Time and again I have witnessed the voters elect a new office holder based on the candidate's platform of reform and innovation. The new office holder starts out with the best intentions, excited and ready to implement new ideas, unfortunately only to devolve into a self-centered career politician whose primary motivation becomes the extension of their own political life.
So how do you know if your elected official has stopped striving for reform?
In last week's article, I described three simple criteria that I use as an indicator of my elected official's likely transition: 1) he has attempted to increase your tax burden; 2) he opposes transparency initiatives; or 3) he has supported a personal benefit to himself or his own office's budget.
Last week I explained my logic for using tax increase attempts as an indicator of co-option. This week I will detail my reasoning for the use of the transparency indicator.
A true public servant has nothing to hide. He believes everything he does with taxpayer dollars should be open to the public.
When a politician votes or takes action against transparency, he is saying he does not want taxpayers to have true oversight. He feels it is okay for him to forcibly take away your property and liberty through taxation, while inhibiting you from overseeing his spending of your money.
The co-opted official hates transparency because he is now a member of the elite political class but wants to hold on to the public persona of being a reformer. He instinctively knows that transparency risks exposing his true modus operandi to the public.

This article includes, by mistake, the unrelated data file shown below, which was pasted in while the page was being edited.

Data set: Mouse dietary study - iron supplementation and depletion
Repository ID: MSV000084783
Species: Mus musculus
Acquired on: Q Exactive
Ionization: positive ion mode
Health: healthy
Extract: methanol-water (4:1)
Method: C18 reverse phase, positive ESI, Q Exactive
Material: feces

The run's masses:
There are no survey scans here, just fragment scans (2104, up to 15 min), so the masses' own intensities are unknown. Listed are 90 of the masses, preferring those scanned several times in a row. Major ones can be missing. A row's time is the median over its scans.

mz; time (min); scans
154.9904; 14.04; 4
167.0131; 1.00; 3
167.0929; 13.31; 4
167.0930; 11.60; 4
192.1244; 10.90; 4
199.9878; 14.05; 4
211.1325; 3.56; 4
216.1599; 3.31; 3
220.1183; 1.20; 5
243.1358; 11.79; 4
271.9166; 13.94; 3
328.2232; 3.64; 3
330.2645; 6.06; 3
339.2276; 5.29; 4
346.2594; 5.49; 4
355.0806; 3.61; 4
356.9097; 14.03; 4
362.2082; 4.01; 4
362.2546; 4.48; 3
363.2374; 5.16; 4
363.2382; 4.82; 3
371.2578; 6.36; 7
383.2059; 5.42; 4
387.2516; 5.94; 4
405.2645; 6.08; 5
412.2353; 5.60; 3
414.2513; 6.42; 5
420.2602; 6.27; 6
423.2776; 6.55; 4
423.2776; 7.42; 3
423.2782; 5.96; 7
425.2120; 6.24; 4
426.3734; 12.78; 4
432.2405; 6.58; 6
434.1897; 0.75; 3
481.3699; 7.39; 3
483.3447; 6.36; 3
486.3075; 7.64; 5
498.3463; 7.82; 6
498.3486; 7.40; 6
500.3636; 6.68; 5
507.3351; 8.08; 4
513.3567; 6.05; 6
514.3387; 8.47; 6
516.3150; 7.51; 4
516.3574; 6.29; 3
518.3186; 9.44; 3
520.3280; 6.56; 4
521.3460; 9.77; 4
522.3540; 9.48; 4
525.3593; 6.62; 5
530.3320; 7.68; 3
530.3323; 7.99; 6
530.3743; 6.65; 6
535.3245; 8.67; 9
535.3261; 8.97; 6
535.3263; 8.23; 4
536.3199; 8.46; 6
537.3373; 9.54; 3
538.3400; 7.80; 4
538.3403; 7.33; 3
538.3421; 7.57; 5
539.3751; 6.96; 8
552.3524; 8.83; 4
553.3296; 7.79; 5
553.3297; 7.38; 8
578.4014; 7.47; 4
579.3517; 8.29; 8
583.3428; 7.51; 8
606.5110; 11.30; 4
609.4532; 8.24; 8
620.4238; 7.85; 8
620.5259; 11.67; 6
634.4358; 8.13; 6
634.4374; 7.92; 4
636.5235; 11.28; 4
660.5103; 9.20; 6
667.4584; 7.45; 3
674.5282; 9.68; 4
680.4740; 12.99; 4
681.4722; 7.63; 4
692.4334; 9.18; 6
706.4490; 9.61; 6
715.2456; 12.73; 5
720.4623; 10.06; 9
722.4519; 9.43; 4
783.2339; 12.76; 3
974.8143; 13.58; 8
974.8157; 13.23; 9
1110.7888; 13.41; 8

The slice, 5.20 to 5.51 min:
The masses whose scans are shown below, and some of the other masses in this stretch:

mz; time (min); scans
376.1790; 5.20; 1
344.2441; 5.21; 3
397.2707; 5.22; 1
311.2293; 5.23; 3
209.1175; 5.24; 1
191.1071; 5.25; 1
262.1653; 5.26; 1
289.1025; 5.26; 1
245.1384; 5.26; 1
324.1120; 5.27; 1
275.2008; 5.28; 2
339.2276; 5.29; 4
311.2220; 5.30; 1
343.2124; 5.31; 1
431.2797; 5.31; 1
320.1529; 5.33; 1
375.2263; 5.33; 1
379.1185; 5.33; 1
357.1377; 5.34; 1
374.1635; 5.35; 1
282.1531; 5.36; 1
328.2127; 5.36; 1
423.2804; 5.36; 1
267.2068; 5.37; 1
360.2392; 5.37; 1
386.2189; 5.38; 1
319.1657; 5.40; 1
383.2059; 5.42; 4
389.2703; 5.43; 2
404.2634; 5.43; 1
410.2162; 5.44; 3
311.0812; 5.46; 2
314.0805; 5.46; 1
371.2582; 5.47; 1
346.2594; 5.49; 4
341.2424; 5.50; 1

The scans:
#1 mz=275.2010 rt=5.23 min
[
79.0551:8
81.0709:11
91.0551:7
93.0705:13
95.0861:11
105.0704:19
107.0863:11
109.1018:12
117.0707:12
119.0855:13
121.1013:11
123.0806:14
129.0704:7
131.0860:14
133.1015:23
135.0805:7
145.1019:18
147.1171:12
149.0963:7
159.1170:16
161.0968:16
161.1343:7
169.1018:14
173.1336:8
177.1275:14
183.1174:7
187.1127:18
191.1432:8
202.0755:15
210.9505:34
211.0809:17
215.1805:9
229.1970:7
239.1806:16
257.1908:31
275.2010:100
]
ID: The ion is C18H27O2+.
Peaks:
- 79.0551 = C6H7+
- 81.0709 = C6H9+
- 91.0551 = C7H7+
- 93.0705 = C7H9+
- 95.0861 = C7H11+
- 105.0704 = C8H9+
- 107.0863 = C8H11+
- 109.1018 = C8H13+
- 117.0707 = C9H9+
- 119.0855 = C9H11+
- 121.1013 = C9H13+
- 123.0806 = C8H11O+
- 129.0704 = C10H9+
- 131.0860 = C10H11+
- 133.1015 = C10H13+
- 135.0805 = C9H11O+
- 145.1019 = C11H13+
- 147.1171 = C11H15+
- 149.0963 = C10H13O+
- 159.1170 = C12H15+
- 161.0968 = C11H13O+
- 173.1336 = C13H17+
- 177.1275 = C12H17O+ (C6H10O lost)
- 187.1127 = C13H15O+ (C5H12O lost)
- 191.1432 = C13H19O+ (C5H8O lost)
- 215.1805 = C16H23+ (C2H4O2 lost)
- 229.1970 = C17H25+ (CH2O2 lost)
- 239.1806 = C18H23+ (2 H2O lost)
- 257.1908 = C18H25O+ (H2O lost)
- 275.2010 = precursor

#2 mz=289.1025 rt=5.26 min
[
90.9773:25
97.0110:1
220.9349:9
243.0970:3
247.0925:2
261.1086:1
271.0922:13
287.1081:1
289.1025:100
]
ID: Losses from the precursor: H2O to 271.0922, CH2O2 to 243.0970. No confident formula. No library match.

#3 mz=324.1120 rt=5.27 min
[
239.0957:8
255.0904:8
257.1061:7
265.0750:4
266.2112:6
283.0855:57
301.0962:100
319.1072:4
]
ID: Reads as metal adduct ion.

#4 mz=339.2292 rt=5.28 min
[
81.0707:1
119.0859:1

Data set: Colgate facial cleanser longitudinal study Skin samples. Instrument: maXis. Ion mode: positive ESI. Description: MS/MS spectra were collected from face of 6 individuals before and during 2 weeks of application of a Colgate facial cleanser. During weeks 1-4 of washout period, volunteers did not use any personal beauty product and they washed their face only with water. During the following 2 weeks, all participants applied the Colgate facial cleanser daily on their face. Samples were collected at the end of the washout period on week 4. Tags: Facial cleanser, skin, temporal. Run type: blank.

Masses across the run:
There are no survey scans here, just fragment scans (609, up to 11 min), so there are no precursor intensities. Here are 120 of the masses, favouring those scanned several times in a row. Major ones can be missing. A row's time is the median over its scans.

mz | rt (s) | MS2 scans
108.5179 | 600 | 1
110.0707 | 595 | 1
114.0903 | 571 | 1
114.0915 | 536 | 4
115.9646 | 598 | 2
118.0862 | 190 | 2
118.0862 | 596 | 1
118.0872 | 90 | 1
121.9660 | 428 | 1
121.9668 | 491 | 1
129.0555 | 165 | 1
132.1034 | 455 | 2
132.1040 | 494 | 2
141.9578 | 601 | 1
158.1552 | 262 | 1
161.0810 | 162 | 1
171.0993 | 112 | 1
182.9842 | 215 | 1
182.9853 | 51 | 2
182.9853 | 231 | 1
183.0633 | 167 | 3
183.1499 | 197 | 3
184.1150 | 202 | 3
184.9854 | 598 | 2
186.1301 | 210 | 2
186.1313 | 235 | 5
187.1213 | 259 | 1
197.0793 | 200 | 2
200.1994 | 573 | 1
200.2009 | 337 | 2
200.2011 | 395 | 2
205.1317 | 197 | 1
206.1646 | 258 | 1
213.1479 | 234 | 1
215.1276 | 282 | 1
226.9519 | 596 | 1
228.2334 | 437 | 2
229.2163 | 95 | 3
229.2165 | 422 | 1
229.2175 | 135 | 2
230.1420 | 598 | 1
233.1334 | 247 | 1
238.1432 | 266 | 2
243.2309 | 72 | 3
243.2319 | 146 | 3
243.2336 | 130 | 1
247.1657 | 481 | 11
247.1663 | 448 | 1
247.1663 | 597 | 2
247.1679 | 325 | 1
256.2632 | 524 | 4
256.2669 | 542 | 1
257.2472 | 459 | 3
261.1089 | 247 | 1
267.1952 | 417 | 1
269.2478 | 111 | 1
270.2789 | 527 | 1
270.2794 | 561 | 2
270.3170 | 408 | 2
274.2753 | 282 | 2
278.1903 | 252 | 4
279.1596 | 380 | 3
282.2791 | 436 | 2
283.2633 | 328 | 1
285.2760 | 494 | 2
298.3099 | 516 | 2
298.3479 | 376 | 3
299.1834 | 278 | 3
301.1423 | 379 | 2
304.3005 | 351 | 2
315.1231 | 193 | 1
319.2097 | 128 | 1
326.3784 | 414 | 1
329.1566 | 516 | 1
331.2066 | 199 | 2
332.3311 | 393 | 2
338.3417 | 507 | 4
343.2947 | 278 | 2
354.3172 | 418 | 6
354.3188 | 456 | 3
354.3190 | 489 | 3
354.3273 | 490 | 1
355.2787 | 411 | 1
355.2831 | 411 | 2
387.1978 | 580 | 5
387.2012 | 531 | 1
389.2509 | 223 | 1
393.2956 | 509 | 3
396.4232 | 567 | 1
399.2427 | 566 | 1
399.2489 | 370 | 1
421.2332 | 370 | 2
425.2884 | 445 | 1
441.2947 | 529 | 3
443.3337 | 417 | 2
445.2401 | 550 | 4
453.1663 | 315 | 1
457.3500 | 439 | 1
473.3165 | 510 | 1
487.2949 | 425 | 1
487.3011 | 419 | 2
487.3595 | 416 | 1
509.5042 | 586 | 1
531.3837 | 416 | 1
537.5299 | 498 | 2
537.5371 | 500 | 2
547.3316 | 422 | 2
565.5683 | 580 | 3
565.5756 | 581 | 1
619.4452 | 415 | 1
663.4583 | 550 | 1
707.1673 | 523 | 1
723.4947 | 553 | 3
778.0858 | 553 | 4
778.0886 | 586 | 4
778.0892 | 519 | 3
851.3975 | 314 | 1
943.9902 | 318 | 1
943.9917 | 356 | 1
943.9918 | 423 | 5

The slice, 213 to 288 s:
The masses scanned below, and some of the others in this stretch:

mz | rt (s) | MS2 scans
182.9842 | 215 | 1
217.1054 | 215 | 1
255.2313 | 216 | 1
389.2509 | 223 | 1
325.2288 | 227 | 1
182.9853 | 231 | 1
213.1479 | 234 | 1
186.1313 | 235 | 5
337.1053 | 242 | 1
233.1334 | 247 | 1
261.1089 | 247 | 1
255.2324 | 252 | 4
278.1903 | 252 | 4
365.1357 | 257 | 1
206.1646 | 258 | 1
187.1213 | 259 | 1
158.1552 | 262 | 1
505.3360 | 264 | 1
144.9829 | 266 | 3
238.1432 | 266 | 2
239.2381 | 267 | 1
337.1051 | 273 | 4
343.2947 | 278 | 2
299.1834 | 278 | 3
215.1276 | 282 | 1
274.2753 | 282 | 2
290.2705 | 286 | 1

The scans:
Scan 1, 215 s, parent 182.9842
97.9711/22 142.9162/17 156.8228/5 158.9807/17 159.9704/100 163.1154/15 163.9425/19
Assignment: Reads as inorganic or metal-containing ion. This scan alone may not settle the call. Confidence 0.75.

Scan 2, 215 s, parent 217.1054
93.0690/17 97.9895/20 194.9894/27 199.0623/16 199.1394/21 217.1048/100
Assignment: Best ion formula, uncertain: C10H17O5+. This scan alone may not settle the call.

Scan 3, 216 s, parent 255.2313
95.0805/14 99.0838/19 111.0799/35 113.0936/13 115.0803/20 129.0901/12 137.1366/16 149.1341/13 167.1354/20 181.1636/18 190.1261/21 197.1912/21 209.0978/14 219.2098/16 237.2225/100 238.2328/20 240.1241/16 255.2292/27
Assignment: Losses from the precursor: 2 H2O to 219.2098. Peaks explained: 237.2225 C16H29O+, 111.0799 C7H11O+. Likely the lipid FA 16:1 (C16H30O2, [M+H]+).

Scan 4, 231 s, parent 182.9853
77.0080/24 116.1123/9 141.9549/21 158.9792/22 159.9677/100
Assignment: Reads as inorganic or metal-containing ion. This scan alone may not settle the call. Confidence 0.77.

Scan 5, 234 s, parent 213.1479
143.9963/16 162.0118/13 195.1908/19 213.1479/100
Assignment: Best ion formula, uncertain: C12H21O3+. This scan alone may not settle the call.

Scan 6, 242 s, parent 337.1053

I made these observations firsthand in 2012 as I sponsored the legislation to apply Oklahoma's transparency laws to the State Legislature.
The Legislature makes transparency laws that apply to other government entities, but exempts itself from these same laws.
In the upside-down world of the Capitol, openness and transparency seem alien and scary—a fact that became very clear to me after the Speaker of the House agreed to support the proposal. His support turned what had been a "fringe transparency proposal" into a credible bill that had a likelihood of passage.
This generated massive, overwhelming and intense opposition.
I can still recall being asked to appear before the Republican House Caucus to explain the bill. Ironically, this meeting was held behind closed doors and away from public purview. It allowed the legislators to say how they really felt about a bill they could never vote against in public but which they clearly detested and hated.
It was especially fascinating to witness the intense opposition from those legislators who until that time had regularly been strong allies in the fight for transparency—when it applied to the other branches of government.
It became clear that while they were supportive of transparency for others, they were opposed to transparency for themselves.
Until that time, legislators had generally seemed to acknowledge the importance of the transparency movement and initiatives, but as I look back, it should have been clear to me that the culture of the institution was not transparency-minded if that transparency were applied to the Legislature.
Since that time, the language of transparency has mostly disappeared from the lexicon of most legislators. They honestly believe the current system of governance to be acceptable and do not see a need for more transparency or reform.
Those who have read these articles over the course of the past few months—particularly those describing last year's budget process—will know that this is not the case.
The current system is completely indefensible.
As a voter, you should never hesitate to ask your legislator if he believes the current system of governance to be acceptable. Ask him for his specific ideas for reform and ask if he is willing to support and propose the application of Oklahoma's public meeting and open records laws to the Legislature.
His response will tell you all you need to know.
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